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Geneticist Seeks Help to Find Red Foxes

Red FoxesHave you seen a red fox, a fox den, or a road kill in the Sacramento Valley? You can help genetics researchers by reporting sightings of red foxes in the Sacramento Valley.

Red foxes living north of the American River and the Delta were once considered an introduced species, but scientists believe that they may be native to the area. They could be closely related to the endangered Sierra Nevada red fox, whose population numbers as low as a dozen individuals. Geneticists will use DNA technology to identify fox samples by species and reported habitat, which will help them estimate the number of foxes in the region, track their locations and better understand how their populations may interact.

You can report sightings, or the locations of dens or road kills.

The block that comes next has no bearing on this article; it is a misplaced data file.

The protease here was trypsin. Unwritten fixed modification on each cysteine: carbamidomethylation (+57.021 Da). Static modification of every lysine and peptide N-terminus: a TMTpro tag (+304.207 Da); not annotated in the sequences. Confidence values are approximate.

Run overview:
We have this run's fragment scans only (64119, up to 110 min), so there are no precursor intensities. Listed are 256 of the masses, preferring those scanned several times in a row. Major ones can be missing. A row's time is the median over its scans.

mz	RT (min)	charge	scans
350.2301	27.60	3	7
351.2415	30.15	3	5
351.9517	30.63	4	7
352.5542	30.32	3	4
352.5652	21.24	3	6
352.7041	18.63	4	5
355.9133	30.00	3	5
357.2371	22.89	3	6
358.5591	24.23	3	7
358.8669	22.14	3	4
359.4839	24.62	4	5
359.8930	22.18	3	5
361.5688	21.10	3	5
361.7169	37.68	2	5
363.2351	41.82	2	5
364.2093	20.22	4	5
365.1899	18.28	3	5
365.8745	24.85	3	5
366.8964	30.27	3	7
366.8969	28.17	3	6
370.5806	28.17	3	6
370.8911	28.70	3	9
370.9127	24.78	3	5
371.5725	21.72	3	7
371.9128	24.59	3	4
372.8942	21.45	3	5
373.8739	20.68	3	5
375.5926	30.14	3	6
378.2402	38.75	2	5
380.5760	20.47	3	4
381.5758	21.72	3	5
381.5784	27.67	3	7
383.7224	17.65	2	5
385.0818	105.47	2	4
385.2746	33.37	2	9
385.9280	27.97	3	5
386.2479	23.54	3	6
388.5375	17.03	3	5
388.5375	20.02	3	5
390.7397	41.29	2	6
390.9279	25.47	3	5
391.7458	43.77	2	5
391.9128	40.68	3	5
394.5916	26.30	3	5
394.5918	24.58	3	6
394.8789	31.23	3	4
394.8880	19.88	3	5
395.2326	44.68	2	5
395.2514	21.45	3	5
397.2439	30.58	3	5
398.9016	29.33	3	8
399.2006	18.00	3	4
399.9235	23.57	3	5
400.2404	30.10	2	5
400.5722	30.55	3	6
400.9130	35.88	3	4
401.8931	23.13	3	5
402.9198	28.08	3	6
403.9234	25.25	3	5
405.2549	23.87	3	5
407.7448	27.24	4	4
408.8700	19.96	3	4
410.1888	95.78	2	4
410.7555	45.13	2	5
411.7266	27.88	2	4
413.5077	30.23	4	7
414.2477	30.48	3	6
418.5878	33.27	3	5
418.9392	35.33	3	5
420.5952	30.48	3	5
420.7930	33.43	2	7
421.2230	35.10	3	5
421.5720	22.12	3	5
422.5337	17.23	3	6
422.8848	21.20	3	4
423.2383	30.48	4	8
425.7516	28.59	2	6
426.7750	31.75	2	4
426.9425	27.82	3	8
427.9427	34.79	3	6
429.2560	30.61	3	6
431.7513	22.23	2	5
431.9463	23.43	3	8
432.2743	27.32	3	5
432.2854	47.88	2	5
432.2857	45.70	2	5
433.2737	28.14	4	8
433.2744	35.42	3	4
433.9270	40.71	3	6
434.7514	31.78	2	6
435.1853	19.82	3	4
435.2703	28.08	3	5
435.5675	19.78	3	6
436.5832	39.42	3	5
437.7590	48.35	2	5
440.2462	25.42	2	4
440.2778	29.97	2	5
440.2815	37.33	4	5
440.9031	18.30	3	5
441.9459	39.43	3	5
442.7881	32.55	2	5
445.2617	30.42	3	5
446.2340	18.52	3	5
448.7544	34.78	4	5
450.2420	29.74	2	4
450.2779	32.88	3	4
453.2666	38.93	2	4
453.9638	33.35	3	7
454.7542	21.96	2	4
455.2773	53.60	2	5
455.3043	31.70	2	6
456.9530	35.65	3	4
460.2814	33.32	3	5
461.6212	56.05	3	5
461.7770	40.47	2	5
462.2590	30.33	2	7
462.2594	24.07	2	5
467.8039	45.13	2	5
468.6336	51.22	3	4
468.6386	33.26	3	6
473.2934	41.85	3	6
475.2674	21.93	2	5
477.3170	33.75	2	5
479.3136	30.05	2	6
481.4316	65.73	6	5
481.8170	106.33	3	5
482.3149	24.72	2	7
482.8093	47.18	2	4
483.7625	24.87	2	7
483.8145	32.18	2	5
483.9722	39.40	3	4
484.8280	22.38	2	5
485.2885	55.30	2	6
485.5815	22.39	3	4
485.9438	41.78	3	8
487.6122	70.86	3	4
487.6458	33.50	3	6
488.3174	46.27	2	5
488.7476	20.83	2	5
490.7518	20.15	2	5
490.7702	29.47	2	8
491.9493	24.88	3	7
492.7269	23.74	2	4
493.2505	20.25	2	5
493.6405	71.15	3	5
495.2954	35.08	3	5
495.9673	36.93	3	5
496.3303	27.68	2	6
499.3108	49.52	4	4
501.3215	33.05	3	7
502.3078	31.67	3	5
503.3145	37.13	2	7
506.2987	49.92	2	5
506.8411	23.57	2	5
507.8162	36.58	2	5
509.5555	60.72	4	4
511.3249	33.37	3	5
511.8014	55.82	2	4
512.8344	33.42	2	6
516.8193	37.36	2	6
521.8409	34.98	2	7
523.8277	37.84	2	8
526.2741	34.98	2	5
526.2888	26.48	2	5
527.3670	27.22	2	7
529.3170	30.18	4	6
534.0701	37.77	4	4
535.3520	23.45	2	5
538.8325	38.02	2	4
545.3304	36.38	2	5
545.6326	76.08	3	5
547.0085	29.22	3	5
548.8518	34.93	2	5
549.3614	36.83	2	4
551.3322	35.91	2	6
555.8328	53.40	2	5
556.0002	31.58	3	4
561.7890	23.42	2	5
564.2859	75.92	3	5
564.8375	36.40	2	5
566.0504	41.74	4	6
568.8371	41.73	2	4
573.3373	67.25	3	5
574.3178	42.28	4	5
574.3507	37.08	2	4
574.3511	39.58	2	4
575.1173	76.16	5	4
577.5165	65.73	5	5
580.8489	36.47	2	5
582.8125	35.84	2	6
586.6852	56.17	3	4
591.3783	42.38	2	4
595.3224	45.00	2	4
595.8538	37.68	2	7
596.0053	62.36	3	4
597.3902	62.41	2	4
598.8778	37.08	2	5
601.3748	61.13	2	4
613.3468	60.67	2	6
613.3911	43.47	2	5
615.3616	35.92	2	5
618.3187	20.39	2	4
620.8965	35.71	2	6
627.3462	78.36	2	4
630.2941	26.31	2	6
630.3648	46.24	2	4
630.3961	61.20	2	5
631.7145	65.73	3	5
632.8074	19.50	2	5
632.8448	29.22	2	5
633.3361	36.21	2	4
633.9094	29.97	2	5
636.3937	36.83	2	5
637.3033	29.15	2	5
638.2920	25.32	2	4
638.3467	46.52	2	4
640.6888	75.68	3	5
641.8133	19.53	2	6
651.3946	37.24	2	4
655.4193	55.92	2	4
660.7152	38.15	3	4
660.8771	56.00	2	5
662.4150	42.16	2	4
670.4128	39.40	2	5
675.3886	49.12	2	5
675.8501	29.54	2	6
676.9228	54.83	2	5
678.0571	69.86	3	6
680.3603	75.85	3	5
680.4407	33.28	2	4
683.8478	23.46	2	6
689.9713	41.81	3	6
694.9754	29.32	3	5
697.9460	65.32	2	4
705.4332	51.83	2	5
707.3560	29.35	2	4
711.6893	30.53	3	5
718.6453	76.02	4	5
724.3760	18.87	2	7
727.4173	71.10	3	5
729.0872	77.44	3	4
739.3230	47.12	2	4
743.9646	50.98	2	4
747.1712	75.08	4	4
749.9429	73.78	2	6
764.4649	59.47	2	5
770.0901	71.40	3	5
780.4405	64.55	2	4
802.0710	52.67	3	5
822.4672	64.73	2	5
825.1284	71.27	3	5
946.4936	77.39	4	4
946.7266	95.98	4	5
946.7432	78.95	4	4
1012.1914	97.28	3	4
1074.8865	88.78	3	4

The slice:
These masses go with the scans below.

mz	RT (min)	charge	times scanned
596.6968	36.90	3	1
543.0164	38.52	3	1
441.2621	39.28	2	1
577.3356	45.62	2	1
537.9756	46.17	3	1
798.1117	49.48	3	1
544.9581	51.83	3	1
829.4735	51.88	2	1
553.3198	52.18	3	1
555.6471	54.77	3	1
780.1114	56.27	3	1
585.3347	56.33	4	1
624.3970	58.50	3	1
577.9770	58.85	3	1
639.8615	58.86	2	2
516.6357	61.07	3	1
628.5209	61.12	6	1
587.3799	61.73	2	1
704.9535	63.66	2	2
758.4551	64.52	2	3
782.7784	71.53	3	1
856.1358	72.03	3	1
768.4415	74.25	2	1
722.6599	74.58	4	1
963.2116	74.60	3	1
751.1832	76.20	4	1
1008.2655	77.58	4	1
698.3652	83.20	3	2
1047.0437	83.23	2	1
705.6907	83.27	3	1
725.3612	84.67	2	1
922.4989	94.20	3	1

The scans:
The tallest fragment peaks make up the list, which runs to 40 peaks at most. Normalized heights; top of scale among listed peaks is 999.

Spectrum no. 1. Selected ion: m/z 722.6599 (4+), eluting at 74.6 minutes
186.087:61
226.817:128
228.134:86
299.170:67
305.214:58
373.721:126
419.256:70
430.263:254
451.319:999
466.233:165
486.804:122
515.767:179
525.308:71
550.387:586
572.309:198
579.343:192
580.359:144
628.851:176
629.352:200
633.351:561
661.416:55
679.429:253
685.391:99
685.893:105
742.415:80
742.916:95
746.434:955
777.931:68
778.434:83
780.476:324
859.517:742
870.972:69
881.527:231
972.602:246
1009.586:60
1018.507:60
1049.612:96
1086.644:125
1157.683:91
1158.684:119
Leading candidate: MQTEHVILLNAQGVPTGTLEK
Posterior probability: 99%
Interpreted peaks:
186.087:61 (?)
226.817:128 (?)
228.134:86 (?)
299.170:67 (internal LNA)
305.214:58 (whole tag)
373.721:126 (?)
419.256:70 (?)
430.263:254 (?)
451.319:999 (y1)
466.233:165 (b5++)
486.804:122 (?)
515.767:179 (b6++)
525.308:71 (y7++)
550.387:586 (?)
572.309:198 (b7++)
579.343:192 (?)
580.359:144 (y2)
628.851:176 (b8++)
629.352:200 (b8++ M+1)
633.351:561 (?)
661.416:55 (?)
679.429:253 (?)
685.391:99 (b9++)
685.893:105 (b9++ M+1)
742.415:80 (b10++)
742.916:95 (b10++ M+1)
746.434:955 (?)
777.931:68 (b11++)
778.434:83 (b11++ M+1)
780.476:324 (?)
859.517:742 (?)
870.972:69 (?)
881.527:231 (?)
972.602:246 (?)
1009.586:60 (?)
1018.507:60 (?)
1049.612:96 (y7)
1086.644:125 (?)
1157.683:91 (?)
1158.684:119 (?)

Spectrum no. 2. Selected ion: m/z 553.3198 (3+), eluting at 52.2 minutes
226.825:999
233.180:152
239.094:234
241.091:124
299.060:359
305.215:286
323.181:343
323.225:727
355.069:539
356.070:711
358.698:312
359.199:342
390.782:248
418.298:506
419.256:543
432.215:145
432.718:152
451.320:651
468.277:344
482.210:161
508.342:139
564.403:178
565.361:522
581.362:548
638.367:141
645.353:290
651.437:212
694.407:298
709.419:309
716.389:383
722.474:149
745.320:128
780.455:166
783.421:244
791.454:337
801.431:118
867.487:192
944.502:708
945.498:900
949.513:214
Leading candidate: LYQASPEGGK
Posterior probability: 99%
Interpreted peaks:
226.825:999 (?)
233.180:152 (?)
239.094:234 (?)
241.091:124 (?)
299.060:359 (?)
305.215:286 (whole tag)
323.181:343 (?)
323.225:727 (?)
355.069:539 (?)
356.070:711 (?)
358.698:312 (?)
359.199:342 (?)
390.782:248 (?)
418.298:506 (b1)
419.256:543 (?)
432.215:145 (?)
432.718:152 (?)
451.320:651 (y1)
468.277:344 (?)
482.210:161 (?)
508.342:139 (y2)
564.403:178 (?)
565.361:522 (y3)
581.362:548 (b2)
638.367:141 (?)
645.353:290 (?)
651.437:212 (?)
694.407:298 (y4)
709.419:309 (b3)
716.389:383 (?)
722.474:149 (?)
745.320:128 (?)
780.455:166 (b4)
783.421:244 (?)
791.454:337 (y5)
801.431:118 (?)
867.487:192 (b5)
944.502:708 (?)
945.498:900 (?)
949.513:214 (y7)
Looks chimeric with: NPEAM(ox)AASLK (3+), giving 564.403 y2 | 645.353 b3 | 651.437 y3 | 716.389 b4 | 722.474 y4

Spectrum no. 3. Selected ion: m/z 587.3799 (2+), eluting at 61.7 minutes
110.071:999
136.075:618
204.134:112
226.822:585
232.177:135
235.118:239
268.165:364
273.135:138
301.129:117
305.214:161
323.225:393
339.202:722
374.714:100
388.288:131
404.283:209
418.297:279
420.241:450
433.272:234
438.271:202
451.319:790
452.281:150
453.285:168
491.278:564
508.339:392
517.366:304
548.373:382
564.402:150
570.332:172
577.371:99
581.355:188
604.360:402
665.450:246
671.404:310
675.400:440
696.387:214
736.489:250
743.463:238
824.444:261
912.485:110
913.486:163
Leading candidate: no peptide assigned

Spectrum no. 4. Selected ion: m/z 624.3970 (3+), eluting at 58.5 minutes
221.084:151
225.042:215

You can enter your report at
http://foxsurvey.ucdavis.edu This Web site contains photos that will help you identify different types of foxes.

Ben Sacks, PhD, assistant project ecologist of the Canid Diversity and Conservation Project, works at the Veterinary Genetics Laboratory of the School of Veterinary Medicine. He is especially interested in the evolution of foxes, wild dogs, sheep and birds. He tracks the movements of individual animals and applies DNA analysis to determine where and how the members of different populations change in different areas. 

The Veterinary Genetics Laboratory of the School of Veterinary Medicine, is a pioneer in the development of DNA-based animal parentage verification. In the early 1990s, lab personnel began developing parentage tests using microsatellite DNA markers, also referred to as STRs. VGL was the first animal parentage laboratory to offer DNA testing for the horse, cattle and camelid industries in the mid-1990s. This laboratory introduced DNA based tests for elk, deer, dogs, cats, sheep, goats and primates. The Veterinary Genetics Laboratory has generated well over 1.5 million DNA profiles. The Veterinary Genetics Laboratory also performs forensic animal DNA analyses to analyze animal evidence that may be associated with crimes.


More information about canid diversity: http://www.vgl.ucdavis.edu/research/canid_diversity/